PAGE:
Lott addressed the group in 1992 and maintained close political ties to its leaders. Barr gave a keynote speech to the group in 1998 and participated in a “youth panel” where the CCC’s racial views were expressed explicitly.

After Barr’s CCC participation was exposed in December, he denied sharing the group’s desire for racial segregation. Barr insisted that he was a victim of Clinton backers who are “falsely accusing me of harboring racist views.”

Lott first declared that he had “no firsthand knowledge of the group’s views.” But then a copy of an old CCC newsletter surfaced, quoting Lott in 1992 as he praised CCC members as people who “stand for the right principles and the right philosophy.” [WP, Dec. 12, 16 & 19, 1998]

Clinton’s views on race may have inspired fierce opposition from another leading Republican. Last spring, House Republican Whip Tom DeLay lashed out at Clinton’s mild apology for America’s role in African slavery. During a state trip to Africa, Clinton had expressed regret for slavery.

In reaction, DeLay called Clinton “a flower child with gray hairs doing exactly what he did back in the ‘60s: he’s apologizing for the actions of the United States. ...

“He didn’t quite apologize for the chieftains in Uganda that were selling the blacks to the slave traders, did he? Heh. ... He didn’t talk about what’s-his-name, Idi Amin, that killed 500,000 people in Uganda. He didn’t apologize for that.” [NYT, March 28, 1998]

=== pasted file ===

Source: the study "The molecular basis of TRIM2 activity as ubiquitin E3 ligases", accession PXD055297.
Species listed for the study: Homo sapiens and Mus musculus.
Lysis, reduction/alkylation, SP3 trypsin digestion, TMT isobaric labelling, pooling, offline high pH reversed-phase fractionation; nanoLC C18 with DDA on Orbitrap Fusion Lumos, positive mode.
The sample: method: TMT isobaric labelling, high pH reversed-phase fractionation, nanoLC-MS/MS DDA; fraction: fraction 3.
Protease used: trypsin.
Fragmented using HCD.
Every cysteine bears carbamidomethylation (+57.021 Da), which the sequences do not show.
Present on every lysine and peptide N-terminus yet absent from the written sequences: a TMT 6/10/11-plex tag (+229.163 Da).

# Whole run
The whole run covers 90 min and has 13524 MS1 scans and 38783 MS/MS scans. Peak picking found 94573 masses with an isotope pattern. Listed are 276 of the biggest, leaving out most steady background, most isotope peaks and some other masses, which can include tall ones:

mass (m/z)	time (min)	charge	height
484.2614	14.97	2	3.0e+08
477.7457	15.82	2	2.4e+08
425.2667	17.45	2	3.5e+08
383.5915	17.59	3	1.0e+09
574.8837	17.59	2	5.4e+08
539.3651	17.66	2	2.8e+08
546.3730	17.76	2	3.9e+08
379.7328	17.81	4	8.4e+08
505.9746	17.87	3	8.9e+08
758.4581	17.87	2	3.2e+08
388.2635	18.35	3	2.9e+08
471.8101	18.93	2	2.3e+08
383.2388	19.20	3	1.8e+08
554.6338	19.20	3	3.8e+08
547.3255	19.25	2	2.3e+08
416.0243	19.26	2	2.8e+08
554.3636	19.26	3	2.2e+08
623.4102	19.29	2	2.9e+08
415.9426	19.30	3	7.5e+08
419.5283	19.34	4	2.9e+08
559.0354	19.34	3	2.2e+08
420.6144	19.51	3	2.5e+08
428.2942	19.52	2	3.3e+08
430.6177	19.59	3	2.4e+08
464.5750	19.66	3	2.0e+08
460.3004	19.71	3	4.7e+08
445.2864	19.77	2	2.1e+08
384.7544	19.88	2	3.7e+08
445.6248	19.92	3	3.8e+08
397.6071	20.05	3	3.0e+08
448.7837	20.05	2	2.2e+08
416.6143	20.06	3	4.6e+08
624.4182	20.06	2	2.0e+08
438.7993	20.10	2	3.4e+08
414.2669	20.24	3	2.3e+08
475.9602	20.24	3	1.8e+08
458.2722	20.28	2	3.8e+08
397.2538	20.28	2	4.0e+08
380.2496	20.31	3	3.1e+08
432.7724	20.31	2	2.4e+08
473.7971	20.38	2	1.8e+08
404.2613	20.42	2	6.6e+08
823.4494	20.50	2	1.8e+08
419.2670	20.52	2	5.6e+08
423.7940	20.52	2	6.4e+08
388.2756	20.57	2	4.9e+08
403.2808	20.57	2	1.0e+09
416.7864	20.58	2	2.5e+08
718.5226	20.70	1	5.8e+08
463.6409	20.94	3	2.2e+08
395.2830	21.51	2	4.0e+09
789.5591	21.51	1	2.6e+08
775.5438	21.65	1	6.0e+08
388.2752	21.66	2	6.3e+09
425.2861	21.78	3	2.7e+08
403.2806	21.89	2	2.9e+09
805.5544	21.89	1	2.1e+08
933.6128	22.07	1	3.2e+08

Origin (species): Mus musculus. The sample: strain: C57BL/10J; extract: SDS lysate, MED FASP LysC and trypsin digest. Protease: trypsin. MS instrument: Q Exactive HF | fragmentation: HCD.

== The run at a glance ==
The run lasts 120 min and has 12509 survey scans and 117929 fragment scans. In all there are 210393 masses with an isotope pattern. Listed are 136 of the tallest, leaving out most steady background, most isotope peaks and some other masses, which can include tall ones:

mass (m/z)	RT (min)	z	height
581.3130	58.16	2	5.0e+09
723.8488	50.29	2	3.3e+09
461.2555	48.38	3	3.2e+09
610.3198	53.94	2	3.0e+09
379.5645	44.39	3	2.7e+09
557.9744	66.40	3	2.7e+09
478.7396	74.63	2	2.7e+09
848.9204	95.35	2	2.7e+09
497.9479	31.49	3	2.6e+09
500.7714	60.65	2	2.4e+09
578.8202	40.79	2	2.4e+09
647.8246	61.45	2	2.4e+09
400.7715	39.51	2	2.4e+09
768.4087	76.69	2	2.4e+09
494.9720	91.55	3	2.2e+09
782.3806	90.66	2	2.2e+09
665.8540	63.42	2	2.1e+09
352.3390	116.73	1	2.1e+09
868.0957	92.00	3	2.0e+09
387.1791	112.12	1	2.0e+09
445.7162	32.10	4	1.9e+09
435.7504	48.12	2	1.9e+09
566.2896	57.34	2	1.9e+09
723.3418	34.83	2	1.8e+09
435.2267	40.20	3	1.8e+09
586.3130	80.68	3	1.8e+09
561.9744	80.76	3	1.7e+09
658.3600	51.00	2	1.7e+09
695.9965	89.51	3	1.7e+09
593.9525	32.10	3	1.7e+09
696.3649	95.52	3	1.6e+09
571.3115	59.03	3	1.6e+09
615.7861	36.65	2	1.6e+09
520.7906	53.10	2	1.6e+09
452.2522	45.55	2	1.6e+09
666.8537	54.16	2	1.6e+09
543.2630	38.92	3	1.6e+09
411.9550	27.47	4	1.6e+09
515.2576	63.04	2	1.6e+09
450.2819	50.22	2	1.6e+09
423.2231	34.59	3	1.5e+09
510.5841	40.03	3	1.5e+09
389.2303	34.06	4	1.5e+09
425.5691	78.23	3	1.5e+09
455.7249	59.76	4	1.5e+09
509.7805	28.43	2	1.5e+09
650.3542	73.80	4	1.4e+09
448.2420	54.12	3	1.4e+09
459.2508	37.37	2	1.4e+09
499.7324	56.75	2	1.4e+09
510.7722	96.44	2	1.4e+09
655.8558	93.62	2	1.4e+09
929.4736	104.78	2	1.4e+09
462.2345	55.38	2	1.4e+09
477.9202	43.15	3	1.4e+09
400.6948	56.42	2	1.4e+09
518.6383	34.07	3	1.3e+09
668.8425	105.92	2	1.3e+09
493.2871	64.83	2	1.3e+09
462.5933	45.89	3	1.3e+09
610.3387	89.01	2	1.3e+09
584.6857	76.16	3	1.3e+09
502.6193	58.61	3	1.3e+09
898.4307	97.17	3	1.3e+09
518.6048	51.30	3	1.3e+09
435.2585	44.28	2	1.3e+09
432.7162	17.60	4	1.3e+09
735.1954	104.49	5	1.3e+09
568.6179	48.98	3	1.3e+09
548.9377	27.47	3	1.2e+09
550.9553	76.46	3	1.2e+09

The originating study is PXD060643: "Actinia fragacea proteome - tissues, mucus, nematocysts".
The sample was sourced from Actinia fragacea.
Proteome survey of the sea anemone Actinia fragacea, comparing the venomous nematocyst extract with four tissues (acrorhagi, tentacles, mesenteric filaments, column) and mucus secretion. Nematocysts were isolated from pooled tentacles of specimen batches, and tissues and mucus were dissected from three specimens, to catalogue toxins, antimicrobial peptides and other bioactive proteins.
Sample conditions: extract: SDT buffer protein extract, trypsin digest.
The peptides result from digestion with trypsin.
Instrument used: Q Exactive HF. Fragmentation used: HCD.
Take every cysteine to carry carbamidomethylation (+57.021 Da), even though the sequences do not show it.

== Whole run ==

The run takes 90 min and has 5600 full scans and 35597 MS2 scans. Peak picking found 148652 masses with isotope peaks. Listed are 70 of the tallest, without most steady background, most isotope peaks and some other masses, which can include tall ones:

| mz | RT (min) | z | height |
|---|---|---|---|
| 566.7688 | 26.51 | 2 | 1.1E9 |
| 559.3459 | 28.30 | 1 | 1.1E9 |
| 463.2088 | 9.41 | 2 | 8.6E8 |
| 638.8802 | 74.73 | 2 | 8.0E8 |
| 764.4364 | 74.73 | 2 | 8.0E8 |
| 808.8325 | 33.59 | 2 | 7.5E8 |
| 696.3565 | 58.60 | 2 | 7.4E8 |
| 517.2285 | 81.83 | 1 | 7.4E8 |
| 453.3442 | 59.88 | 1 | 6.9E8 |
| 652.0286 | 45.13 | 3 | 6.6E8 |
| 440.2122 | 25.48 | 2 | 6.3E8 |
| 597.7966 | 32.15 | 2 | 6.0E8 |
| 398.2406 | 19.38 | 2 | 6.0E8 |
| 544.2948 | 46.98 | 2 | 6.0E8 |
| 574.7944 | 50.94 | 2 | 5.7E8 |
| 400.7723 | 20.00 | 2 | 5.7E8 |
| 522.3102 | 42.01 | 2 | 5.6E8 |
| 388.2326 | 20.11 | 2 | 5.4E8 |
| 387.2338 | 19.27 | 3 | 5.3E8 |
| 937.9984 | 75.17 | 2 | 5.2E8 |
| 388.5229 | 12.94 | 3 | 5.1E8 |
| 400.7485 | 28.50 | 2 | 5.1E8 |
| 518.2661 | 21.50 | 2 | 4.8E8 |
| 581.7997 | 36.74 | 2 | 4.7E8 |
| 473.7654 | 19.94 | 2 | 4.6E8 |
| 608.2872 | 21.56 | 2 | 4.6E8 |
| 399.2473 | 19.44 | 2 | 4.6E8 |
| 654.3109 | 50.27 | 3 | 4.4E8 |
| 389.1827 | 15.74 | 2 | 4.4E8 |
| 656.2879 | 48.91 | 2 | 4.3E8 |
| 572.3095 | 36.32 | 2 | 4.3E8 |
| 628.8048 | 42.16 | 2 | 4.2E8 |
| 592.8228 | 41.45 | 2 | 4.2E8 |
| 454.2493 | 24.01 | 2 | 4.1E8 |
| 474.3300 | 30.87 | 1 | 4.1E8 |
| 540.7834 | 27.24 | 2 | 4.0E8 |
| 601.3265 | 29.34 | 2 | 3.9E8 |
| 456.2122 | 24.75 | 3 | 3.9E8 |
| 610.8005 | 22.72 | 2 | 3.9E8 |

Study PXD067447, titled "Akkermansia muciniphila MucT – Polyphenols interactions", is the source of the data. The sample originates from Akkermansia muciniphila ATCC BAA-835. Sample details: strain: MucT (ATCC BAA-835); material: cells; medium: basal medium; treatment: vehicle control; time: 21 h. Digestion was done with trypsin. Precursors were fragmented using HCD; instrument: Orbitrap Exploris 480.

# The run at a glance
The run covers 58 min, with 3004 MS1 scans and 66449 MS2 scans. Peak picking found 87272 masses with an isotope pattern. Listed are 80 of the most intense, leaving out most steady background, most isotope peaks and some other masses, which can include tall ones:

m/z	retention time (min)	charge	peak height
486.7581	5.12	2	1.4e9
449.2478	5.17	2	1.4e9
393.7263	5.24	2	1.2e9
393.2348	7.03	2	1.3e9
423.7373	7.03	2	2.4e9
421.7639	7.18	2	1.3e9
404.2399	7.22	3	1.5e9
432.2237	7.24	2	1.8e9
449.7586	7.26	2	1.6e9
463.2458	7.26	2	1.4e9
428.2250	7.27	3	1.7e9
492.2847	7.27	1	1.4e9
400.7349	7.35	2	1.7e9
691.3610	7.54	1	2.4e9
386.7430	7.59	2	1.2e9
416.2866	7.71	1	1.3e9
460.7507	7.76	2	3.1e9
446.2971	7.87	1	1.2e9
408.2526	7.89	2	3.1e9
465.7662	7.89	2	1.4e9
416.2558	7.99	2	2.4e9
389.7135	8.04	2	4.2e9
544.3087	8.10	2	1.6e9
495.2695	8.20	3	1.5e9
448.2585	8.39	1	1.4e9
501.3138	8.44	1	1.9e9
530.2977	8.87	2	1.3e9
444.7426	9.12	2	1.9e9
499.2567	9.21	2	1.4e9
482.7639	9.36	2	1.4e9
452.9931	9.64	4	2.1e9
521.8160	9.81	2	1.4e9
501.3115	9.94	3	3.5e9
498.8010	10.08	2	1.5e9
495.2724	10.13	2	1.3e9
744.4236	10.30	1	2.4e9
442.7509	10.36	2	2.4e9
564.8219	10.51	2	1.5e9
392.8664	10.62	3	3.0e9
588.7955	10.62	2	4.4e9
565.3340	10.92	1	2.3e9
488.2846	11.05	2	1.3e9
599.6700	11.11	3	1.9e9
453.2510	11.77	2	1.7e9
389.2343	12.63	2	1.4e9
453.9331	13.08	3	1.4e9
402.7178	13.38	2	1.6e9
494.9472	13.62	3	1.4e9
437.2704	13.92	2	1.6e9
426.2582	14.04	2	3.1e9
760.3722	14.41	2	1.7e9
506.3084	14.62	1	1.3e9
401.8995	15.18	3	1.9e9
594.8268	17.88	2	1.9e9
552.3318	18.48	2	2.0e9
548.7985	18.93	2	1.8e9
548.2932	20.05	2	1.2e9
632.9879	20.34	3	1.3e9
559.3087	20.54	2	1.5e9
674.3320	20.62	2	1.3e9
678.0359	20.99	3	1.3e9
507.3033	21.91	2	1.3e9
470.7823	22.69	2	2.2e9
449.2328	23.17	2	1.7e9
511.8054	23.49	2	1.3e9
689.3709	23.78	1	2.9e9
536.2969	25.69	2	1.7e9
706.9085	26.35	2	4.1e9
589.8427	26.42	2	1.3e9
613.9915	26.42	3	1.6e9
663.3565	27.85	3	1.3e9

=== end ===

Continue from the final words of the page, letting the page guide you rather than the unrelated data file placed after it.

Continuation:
Meanwhile, conservative special prosecutor Kenneth Starr kept splitting hairs when he finally responded to questions from the House Judiciary Committee’s Democrats who were skeptical about the honesty of his earlier testimony.

In a Dec. 11 letter, Starr continued to deny that his investigators ever asked Monica Lewinsky “to tape record a conversation with President Clinton or Vernon Jordan.”

But Starr added, “Lewinsky was asked to cooperate” in an investigation in which Clinton and Jordan were subjects. “Ms. Lewinsky was told that cooperation would include ... possibly tape recording conversations with some witnesses and subjects.”

That sounded like a confirmation of what he had just denied. At minimum, Starr appeared to be as guilty as Clinton was judged to be for giving misleading answers.

Starr was similarly evasive when he denied that his agents told Lewinsky that she was less likely to get immunity if she contacted her attorney, Francis Carter.